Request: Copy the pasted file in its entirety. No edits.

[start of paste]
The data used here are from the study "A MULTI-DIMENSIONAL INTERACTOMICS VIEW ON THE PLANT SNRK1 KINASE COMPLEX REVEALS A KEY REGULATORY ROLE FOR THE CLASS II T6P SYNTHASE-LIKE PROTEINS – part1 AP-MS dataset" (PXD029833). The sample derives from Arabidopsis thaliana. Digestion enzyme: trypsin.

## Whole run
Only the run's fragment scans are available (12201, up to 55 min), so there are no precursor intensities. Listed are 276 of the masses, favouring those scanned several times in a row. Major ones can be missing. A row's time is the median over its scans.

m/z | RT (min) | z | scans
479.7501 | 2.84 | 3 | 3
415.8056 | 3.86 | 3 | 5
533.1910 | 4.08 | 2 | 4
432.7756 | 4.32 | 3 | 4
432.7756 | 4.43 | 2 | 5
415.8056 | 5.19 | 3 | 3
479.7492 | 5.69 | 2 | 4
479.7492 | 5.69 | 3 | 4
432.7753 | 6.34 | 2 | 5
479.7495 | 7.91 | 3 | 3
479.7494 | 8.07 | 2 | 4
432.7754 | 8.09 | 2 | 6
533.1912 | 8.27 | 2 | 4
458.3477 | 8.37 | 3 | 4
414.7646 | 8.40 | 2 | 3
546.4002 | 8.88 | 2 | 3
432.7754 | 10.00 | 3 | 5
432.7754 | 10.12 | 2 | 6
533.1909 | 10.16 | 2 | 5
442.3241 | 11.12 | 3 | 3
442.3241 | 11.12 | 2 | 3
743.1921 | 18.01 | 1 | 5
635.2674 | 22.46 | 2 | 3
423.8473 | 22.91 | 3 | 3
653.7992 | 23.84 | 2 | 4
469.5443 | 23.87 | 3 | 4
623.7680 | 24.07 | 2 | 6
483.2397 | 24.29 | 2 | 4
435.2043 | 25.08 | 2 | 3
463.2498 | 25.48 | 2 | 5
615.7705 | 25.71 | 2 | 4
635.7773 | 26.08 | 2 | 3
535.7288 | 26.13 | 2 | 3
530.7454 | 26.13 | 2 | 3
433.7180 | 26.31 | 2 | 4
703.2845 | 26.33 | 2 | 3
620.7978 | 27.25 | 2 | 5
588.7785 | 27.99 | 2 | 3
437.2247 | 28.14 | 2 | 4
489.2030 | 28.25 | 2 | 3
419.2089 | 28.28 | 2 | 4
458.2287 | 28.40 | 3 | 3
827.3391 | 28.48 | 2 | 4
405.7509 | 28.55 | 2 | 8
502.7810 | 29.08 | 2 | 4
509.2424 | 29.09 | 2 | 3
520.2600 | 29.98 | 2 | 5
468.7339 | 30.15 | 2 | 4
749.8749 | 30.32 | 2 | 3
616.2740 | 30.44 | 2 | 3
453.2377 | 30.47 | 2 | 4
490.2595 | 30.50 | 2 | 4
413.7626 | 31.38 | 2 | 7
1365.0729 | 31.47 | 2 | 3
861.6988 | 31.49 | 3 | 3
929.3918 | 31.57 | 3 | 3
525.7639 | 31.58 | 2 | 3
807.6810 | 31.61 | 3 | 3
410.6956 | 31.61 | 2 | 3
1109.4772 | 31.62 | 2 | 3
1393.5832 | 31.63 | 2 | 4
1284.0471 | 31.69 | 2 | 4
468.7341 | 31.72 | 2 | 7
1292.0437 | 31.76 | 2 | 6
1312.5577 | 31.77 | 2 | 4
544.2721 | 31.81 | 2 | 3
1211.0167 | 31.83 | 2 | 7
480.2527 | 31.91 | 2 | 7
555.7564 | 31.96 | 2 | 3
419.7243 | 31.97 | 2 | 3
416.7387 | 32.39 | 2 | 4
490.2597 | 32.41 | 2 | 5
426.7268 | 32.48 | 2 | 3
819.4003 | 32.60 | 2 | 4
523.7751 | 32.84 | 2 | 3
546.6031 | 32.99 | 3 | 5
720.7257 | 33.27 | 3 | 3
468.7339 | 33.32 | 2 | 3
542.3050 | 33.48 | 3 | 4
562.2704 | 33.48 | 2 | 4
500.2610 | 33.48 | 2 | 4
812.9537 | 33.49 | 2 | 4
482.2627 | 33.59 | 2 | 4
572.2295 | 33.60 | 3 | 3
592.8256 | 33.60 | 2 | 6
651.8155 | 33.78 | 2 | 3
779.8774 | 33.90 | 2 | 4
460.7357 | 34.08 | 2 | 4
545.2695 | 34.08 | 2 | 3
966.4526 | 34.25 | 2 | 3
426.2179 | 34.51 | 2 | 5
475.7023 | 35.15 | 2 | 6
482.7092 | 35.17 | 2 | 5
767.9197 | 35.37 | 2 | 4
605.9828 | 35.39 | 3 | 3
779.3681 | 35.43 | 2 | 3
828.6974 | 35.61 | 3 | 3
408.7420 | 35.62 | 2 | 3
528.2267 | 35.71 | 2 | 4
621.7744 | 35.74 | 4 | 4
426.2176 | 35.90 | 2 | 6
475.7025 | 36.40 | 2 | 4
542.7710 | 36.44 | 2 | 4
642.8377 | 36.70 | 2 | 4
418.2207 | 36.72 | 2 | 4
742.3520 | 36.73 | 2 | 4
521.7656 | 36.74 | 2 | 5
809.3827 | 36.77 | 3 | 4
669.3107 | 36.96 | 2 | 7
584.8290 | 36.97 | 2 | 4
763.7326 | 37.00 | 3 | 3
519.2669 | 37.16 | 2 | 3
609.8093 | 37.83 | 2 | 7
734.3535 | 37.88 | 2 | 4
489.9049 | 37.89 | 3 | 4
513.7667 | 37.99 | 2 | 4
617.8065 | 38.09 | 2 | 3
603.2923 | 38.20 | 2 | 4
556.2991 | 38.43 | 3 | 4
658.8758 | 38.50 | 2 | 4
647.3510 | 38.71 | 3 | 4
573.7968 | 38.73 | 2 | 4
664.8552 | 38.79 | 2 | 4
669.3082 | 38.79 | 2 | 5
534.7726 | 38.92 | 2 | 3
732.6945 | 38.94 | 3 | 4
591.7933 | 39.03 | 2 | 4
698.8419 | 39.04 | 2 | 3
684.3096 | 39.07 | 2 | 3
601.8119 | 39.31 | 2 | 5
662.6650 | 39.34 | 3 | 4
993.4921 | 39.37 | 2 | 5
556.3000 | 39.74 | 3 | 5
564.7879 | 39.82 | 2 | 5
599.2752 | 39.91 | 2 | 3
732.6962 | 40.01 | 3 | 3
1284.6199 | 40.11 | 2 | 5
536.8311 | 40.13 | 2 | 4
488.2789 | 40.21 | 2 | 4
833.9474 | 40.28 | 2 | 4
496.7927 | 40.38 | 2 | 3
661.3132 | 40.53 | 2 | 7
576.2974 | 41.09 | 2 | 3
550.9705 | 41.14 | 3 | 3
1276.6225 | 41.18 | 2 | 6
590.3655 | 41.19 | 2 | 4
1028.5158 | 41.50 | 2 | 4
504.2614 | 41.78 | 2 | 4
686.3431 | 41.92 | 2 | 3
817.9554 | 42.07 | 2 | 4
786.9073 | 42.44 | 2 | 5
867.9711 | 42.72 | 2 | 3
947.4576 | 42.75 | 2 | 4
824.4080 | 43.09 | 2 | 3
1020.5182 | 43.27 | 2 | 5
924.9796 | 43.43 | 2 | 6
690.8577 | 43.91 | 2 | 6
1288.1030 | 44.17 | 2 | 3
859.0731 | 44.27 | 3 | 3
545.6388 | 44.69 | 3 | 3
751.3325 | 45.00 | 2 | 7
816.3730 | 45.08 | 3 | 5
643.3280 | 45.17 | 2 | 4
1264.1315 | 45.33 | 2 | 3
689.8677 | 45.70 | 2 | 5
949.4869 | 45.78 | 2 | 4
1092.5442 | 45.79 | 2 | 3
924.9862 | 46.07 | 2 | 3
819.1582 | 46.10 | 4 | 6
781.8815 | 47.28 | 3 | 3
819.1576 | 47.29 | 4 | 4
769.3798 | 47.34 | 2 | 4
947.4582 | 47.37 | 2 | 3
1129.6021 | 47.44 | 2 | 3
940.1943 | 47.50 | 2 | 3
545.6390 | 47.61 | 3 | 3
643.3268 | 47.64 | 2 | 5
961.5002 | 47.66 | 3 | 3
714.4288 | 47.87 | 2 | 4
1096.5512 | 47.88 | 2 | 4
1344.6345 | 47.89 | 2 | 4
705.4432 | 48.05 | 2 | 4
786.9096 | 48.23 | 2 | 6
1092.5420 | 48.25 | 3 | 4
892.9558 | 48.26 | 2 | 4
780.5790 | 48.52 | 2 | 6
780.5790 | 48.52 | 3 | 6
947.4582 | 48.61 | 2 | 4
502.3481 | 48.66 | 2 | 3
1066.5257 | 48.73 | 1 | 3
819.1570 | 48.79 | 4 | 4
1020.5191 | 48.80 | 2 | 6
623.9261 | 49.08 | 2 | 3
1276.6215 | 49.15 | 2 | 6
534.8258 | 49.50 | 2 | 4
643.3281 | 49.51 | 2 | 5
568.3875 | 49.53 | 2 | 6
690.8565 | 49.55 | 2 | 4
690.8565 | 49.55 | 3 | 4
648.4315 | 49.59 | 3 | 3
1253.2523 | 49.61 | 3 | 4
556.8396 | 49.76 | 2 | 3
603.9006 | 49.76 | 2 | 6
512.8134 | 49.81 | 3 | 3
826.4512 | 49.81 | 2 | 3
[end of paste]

The data used here are from the study "A MULTI-DIMENSIONAL INTERACTOMICS VIEW ON THE PLANT SNRK1 KINASE COMPLEX REVEALS A KEY REGULATORY ROLE FOR THE CLASS II T6P SYNTHASE-LIKE PROTEINS – part1 AP-MS dataset" (PXD029833). The sample derives from Arabidopsis thaliana. Digestion enzyme: trypsin.

## Whole run
Only the run's fragment scans are available (12201, up to 55 min), so there are no precursor intensities. Listed are 276 of the masses, favouring those scanned several times in a row. Major ones can be missing. A row's time is the median over its scans.

m/z | RT (min) | z | scans
479.7501 | 2.84 | 3 | 3
415.8056 | 3.86 | 3 | 5
533.1910 | 4.08 | 2 | 4
432.7756 | 4.32 | 3 | 4
432.7756 | 4.43 | 2 | 5
415.8056 | 5.19 | 3 | 3
479.7492 | 5.69 | 2 | 4
479.7492 | 5.69 | 3 | 4
432.7753 | 6.34 | 2 | 5
479.7495 | 7.91 | 3 | 3
479.7494 | 8.07 | 2 | 4
432.7754 | 8.09 | 2 | 6
533.1912 | 8.27 | 2 | 4
458.3477 | 8.37 | 3 | 4
414.7646 | 8.40 | 2 | 3
546.4002 | 8.88 | 2 | 3
432.7754 | 10.00 | 3 | 5
432.7754 | 10.12 | 2 | 6
533.1909 | 10.16 | 2 | 5
442.3241 | 11.12 | 3 | 3
442.3241 | 11.12 | 2 | 3
743.1921 | 18.01 | 1 | 5
635.2674 | 22.46 | 2 | 3
423.8473 | 22.91 | 3 | 3
653.7992 | 23.84 | 2 | 4
469.5443 | 23.87 | 3 | 4
623.7680 | 24.07 | 2 | 6
483.2397 | 24.29 | 2 | 4
435.2043 | 25.08 | 2 | 3
463.2498 | 25.48 | 2 | 5
615.7705 | 25.71 | 2 | 4
635.7773 | 26.08 | 2 | 3
535.7288 | 26.13 | 2 | 3
530.7454 | 26.13 | 2 | 3
433.7180 | 26.31 | 2 | 4
703.2845 | 26.33 | 2 | 3
620.7978 | 27.25 | 2 | 5
588.7785 | 27.99 | 2 | 3
437.2247 | 28.14 | 2 | 4
489.2030 | 28.25 | 2 | 3
419.2089 | 28.28 | 2 | 4
458.2287 | 28.40 | 3 | 3
827.3391 | 28.48 | 2 | 4
405.7509 | 28.55 | 2 | 8
502.7810 | 29.08 | 2 | 4
509.2424 | 29.09 | 2 | 3
520.2600 | 29.98 | 2 | 5
468.7339 | 30.15 | 2 | 4
749.8749 | 30.32 | 2 | 3
616.2740 | 30.44 | 2 | 3
453.2377 | 30.47 | 2 | 4
490.2595 | 30.50 | 2 | 4
413.7626 | 31.38 | 2 | 7
1365.0729 | 31.47 | 2 | 3
861.6988 | 31.49 | 3 | 3
929.3918 | 31.57 | 3 | 3
525.7639 | 31.58 | 2 | 3
807.6810 | 31.61 | 3 | 3
410.6956 | 31.61 | 2 | 3
1109.4772 | 31.62 | 2 | 3
1393.5832 | 31.63 | 2 | 4
1284.0471 | 31.69 | 2 | 4
468.7341 | 31.72 | 2 | 7
1292.0437 | 31.76 | 2 | 6
1312.5577 | 31.77 | 2 | 4
544.2721 | 31.81 | 2 | 3
1211.0167 | 31.83 | 2 | 7
480.2527 | 31.91 | 2 | 7
555.7564 | 31.96 | 2 | 3
419.7243 | 31.97 | 2 | 3
416.7387 | 32.39 | 2 | 4
490.2597 | 32.41 | 2 | 5
426.7268 | 32.48 | 2 | 3
819.4003 | 32.60 | 2 | 4
523.7751 | 32.84 | 2 | 3
546.6031 | 32.99 | 3 | 5
720.7257 | 33.27 | 3 | 3
468.7339 | 33.32 | 2 | 3
542.3050 | 33.48 | 3 | 4
562.2704 | 33.48 | 2 | 4
500.2610 | 33.48 | 2 | 4
812.9537 | 33.49 | 2 | 4
482.2627 | 33.59 | 2 | 4
572.2295 | 33.60 | 3 | 3
592.8256 | 33.60 | 2 | 6
651.8155 | 33.78 | 2 | 3
779.8774 | 33.90 | 2 | 4
460.7357 | 34.08 | 2 | 4
545.2695 | 34.08 | 2 | 3
966.4526 | 34.25 | 2 | 3
426.2179 | 34.51 | 2 | 5
475.7023 | 35.15 | 2 | 6
482.7092 | 35.17 | 2 | 5
767.9197 | 35.37 | 2 | 4
605.9828 | 35.39 | 3 | 3
779.3681 | 35.43 | 2 | 3
828.6974 | 35.61 | 3 | 3
408.7420 | 35.62 | 2 | 3
528.2267 | 35.71 | 2 | 4
621.7744 | 35.74 | 4 | 4
426.2176 | 35.90 | 2 | 6
475.7025 | 36.40 | 2 | 4
542.7710 | 36.44 | 2 | 4
642.8377 | 36.70 | 2 | 4
418.2207 | 36.72 | 2 | 4
742.3520 | 36.73 | 2 | 4
521.7656 | 36.74 | 2 | 5
809.3827 | 36.77 | 3 | 4
669.3107 | 36.96 | 2 | 7
584.8290 | 36.97 | 2 | 4
763.7326 | 37.00 | 3 | 3
519.2669 | 37.16 | 2 | 3
609.8093 | 37.83 | 2 | 7
734.3535 | 37.88 | 2 | 4
489.9049 | 37.89 | 3 | 4
513.7667 | 37.99 | 2 | 4
617.8065 | 38.09 | 2 | 3
603.2923 | 38.20 | 2 | 4
556.2991 | 38.43 | 3 | 4
658.8758 | 38.50 | 2 | 4
647.3510 | 38.71 | 3 | 4
573.7968 | 38.73 | 2 | 4
664.8552 | 38.79 | 2 | 4
669.3082 | 38.79 | 2 | 5
534.7726 | 38.92 | 2 | 3
732.6945 | 38.94 | 3 | 4
591.7933 | 39.03 | 2 | 4
698.8419 | 39.04 | 2 | 3
684.3096 | 39.07 | 2 | 3
601.8119 | 39.31 | 2 | 5
662.6650 | 39.34 | 3 | 4
993.4921 | 39.37 | 2 | 5
556.3000 | 39.74 | 3 | 5
564.7879 | 39.82 | 2 | 5
599.2752 | 39.91 | 2 | 3
732.6962 | 40.01 | 3 | 3
1284.6199 | 40.11 | 2 | 5
536.8311 | 40.13 | 2 | 4
488.2789 | 40.21 | 2 | 4
833.9474 | 40.28 | 2 | 4
496.7927 | 40.38 | 2 | 3
661.3132 | 40.53 | 2 | 7
576.2974 | 41.09 | 2 | 3
550.9705 | 41.14 | 3 | 3
1276.6225 | 41.18 | 2 | 6
590.3655 | 41.19 | 2 | 4
1028.5158 | 41.50 | 2 | 4
504.2614 | 41.78 | 2 | 4
686.3431 | 41.92 | 2 | 3
817.9554 | 42.07 | 2 | 4
786.9073 | 42.44 | 2 | 5
867.9711 | 42.72 | 2 | 3
947.4576 | 42.75 | 2 | 4
824.4080 | 43.09 | 2 | 3
1020.5182 | 43.27 | 2 | 5
924.9796 | 43.43 | 2 | 6
690.8577 | 43.91 | 2 | 6
1288.1030 | 44.17 | 2 | 3
859.0731 | 44.27 | 3 | 3
545.6388 | 44.69 | 3 | 3
751.3325 | 45.00 | 2 | 7
816.3730 | 45.08 | 3 | 5
643.3280 | 45.17 | 2 | 4
1264.1315 | 45.33 | 2 | 3
689.8677 | 45.70 | 2 | 5
949.4869 | 45.78 | 2 | 4
1092.5442 | 45.79 | 2 | 3
924.9862 | 46.07 | 2 | 3
819.1582 | 46.10 | 4 | 6
781.8815 | 47.28 | 3 | 3
819.1576 | 47.29 | 4 | 4
769.3798 | 47.34 | 2 | 4
947.4582 | 47.37 | 2 | 3
1129.6021 | 47.44 | 2 | 3
940.1943 | 47.50 | 2 | 3
545.6390 | 47.61 | 3 | 3
643.3268 | 47.64 | 2 | 5
961.5002 | 47.66 | 3 | 3
714.4288 | 47.87 | 2 | 4
1096.5512 | 47.88 | 2 | 4
1344.6345 | 47.89 | 2 | 4
705.4432 | 48.05 | 2 | 4
786.9096 | 48.23 | 2 | 6
1092.5420 | 48.25 | 3 | 4
892.9558 | 48.26 | 2 | 4
780.5790 | 48.52 | 2 | 6
780.5790 | 48.52 | 3 | 6
947.4582 | 48.61 | 2 | 4
502.3481 | 48.66 | 2 | 3
1066.5257 | 48.73 | 1 | 3
819.1570 | 48.79 | 4 | 4
1020.5191 | 48.80 | 2 | 6
623.9261 | 49.08 | 2 | 3
1276.6215 | 49.15 | 2 | 6
534.8258 | 49.50 | 2 | 4
643.3281 | 49.51 | 2 | 5
568.3875 | 49.53 | 2 | 6
690.8565 | 49.55 | 2 | 4
690.8565 | 49.55 | 3 | 4
648.4315 | 49.59 | 3 | 3
1253.2523 | 49.61 | 3 | 4
556.8396 | 49.76 | 2 | 3
603.9006 | 49.76 | 2 | 6
512.8134 | 49.81 | 3 | 3
826.4512 | 49.81 | 2 | 3